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The Intersection of Art and Experience

The Intersection of Art and Experience

Q&A with Jennifer Heaton of Adobe

Being named to both the Event Marketer B-to-B Dream Team and the BizBash Innovators list in the same year is no small feat. But those are the exact accolades bestowed upon Jennifer Heaton, senior group manager, event marketing at Adobe — and for good reason. She’s spent her career combining art and events to create brand experiences that get people buzzing. Here, we talk with Jennifer about her career, why events are important to Adobe, and the simple, but effective, way she measures success. 

Q: Tell us about your career — how did you get to where you are today?

JH: I started off in the arts community in San Francisco before moving into the tech industry and this still plays a big role in my career today. Building on this experience, I use my creative eye for finding new opportunities to create memorable experiences for Adobe’s events and continue expanding our programs. I always try to add a creative signature in all my event marketing work, which drives me to think about unique ways we can create memorable event experiences for Adobe’s customers.

So, how do you come up with the “big ideas” or creative approaches that activate your programs? 

JH: It’s a group effort for sure. We will bring our entire team to a brainstorm meeting (regardless of role or function) and everyone throws out ideas. All ideas are great ones. I love this process because every person has had a different set of experiences and interests — it’s amazing what comes out of those meetings as a result. The tough challenge is whittling down the list!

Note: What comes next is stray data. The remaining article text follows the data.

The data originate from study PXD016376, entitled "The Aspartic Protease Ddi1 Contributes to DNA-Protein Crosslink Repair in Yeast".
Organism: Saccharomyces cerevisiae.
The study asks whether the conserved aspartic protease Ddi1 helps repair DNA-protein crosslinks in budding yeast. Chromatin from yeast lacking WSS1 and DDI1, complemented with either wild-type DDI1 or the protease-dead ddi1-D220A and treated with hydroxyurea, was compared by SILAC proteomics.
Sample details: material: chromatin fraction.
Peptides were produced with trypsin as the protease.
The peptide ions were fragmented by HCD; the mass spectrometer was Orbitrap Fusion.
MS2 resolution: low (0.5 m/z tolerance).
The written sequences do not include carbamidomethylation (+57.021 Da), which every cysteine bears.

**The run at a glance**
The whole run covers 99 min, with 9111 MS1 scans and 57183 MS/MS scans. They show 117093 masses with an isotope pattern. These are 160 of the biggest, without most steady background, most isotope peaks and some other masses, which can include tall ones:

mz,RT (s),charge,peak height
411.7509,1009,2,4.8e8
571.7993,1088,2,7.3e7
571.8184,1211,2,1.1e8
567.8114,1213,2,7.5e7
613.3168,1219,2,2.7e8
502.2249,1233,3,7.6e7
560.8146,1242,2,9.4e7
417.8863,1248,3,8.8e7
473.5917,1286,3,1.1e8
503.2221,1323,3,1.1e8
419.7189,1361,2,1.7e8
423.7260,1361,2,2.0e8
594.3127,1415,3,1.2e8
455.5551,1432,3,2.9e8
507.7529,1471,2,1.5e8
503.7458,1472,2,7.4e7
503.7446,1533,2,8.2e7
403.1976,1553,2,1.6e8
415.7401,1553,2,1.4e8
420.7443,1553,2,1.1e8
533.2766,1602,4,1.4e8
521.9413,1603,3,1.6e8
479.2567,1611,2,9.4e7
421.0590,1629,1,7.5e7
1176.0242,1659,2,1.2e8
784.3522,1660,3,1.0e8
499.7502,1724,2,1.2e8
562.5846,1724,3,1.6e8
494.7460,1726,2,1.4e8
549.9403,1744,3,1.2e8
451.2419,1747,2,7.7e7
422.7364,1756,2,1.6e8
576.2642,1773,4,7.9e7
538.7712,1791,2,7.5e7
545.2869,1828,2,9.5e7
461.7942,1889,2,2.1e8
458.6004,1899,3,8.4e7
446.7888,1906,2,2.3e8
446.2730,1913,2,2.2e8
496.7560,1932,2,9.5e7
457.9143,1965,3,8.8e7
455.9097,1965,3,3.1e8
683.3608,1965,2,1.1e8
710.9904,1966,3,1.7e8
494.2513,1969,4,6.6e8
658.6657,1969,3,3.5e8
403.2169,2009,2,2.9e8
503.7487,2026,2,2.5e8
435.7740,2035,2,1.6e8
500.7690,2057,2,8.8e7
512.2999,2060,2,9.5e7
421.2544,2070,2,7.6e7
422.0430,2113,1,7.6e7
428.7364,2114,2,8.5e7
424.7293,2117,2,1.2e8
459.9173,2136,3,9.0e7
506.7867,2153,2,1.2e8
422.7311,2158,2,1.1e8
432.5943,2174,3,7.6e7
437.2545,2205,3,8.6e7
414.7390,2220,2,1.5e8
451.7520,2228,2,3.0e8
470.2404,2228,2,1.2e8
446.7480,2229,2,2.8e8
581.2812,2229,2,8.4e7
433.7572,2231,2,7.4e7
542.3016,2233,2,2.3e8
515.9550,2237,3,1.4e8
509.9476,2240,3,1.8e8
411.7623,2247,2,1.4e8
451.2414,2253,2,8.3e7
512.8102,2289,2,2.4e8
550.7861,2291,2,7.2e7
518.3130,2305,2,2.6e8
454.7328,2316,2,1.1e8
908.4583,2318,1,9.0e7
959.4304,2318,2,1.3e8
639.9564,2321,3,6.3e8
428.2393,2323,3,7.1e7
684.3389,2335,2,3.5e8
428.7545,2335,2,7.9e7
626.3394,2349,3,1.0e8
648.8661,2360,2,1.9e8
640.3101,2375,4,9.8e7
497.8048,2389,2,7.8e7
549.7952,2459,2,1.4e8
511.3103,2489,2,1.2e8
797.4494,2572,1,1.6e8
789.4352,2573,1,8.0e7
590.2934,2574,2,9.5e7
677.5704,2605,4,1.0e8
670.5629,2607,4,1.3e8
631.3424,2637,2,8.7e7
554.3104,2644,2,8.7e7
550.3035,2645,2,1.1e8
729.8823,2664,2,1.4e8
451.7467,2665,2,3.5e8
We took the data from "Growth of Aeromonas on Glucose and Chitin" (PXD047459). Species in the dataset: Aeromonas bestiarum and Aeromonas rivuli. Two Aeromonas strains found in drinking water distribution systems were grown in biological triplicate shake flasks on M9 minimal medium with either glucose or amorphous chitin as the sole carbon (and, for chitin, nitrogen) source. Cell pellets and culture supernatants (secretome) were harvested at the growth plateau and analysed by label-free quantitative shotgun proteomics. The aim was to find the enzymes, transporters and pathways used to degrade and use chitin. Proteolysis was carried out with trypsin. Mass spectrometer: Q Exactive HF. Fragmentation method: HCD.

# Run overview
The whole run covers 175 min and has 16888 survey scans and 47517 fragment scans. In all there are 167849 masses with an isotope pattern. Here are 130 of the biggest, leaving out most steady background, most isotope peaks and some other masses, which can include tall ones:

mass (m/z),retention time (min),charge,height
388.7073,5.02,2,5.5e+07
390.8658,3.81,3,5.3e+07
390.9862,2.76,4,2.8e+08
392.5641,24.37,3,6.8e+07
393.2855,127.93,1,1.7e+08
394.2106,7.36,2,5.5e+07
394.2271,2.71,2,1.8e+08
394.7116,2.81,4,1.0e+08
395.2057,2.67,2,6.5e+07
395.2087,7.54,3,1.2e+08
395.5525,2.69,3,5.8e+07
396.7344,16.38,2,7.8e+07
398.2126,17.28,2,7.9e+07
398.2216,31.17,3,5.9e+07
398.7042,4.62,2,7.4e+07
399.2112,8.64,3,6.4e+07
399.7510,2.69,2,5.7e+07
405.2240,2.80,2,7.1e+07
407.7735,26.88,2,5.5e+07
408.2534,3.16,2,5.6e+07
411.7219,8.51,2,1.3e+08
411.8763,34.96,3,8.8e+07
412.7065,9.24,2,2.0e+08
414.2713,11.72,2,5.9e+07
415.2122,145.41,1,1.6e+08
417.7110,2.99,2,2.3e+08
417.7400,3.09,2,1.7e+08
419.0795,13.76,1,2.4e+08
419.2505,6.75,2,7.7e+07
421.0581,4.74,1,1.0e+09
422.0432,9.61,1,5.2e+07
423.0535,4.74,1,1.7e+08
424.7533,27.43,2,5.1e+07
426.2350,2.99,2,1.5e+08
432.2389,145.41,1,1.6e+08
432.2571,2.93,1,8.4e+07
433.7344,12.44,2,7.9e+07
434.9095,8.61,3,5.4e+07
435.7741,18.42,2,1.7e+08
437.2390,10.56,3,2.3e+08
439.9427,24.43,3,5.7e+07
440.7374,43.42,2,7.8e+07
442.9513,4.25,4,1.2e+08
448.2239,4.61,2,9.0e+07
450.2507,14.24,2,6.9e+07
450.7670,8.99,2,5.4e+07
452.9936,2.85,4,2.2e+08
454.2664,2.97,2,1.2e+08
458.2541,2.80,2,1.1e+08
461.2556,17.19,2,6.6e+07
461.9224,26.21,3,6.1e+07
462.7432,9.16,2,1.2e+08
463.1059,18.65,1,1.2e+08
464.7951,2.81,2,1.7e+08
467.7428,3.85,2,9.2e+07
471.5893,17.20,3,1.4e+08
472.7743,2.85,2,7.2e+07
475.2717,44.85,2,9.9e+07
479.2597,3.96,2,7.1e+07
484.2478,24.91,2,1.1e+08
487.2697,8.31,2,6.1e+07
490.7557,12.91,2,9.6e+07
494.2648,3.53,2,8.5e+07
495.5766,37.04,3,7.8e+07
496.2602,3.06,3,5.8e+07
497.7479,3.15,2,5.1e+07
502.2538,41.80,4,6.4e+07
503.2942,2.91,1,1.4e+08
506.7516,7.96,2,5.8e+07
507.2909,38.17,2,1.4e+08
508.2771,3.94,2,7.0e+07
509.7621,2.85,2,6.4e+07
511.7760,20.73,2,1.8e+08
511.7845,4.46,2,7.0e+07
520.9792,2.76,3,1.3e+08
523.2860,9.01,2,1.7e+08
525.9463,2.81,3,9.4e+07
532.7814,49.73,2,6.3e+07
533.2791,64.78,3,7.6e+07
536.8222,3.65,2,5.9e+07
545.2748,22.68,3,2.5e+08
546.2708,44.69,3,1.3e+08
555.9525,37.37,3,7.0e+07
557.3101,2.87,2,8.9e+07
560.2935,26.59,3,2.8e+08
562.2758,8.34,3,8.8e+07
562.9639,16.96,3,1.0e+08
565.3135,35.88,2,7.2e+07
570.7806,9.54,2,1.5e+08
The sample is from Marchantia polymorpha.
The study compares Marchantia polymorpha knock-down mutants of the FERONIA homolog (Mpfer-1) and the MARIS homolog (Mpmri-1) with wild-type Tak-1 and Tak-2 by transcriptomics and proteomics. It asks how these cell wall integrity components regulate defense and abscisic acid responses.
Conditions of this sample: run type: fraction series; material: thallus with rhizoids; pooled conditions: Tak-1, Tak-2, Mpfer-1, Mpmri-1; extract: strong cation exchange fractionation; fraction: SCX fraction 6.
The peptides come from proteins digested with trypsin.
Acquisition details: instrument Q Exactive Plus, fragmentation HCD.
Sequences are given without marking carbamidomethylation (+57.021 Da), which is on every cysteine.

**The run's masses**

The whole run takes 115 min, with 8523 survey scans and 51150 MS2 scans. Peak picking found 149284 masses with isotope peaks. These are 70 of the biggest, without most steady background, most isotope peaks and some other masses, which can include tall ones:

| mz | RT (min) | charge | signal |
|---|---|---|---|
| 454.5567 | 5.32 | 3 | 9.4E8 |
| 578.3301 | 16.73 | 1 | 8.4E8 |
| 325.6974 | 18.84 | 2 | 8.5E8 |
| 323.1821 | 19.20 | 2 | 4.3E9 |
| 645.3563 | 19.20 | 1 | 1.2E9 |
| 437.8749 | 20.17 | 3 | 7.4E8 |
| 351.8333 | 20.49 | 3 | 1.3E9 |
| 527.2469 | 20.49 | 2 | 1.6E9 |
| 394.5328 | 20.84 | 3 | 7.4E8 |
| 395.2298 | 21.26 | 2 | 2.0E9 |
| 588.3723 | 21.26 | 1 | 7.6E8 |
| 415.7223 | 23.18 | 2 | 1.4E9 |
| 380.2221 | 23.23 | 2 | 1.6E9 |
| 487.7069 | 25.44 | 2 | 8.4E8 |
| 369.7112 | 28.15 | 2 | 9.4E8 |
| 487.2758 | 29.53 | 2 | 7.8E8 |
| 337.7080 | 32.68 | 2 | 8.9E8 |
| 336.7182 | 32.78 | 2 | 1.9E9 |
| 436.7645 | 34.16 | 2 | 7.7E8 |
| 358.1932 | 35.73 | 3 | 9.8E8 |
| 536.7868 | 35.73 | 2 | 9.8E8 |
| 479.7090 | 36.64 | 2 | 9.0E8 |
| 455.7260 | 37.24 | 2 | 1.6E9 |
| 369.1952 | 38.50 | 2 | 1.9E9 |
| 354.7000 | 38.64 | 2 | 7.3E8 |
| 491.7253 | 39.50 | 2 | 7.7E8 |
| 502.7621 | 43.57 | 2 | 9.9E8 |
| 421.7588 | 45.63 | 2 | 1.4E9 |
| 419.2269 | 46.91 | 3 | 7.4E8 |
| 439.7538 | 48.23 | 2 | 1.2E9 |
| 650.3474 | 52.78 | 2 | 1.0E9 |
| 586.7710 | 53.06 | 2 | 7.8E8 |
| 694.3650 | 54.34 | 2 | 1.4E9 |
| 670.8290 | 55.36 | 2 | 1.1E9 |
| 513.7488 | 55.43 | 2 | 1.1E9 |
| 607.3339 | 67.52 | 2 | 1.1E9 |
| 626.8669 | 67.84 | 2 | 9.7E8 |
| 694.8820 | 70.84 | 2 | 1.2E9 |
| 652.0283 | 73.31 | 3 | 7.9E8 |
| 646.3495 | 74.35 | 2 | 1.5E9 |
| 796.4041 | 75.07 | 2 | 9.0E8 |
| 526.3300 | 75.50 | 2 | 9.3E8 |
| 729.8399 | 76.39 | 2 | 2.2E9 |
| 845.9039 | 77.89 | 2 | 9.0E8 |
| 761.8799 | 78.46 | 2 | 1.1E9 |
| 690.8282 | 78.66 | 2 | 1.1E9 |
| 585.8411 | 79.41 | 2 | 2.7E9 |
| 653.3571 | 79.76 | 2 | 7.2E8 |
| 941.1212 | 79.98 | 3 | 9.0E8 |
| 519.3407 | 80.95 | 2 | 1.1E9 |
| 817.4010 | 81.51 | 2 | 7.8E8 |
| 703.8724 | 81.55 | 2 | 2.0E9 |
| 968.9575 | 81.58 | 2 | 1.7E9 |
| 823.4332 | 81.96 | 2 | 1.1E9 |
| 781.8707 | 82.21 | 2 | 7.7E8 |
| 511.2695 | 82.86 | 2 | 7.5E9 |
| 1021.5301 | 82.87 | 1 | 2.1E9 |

Q: Why is it important to get customers interacting with your brand in a live setting?

JH: The power of a live setting is incomparable. The ability to explore and discover — to experience the enthusiasm of others and feel the wave of inspiration that comes from a live event is undeniable. We have a lot of returning customers to our flagship events such as Adobe MAX and Adobe Summit, and those people are our best marketing tool. Our customers have also played a big role in the evolution of Adobe’s conferences. For example, in its beginning years, MAX was primarily seen as a developer conference. But as it’s evolved to attract a greater numbers of creatives, the event is now widely known as a creativity conference.

Q: How do you measure the success of your programs? 

JH: I measure success for the events I produce quite simply: if the phones are out and people are capturing the moment, it means that it was something worth sharing or remembering. I thrive on their reactions — the wonder, the delight, the discovery. I always try to incorporate three main elements into events: creativity, surprise and delight, and interactivity — offering attendees the opportunity to be hands-on and leave their mark.

Q: What’s your favorite book and why?

JH: I have so many favorites, but a recent read that has stayed with me is Romantic Outlaws. It’s about the lives of mother and daughter, Mary Wollstonecraft and Mary Shelley. Their lives are intertwined between alternating chapters — mother and daughter shadow and reveal each other showcasing how Shelley’s life was shaped by her mother, who died 10 days after giving birth to Shelley, and her legacy. Both were incredibly powerful, vocal, and driven women who had to work out how to stand alone (a true feat during their time) to become their best and bravest.

Want more from the Event Marketer B-to-B Dream Team? Read our Q&A with Helen Stoddard of Twitter. 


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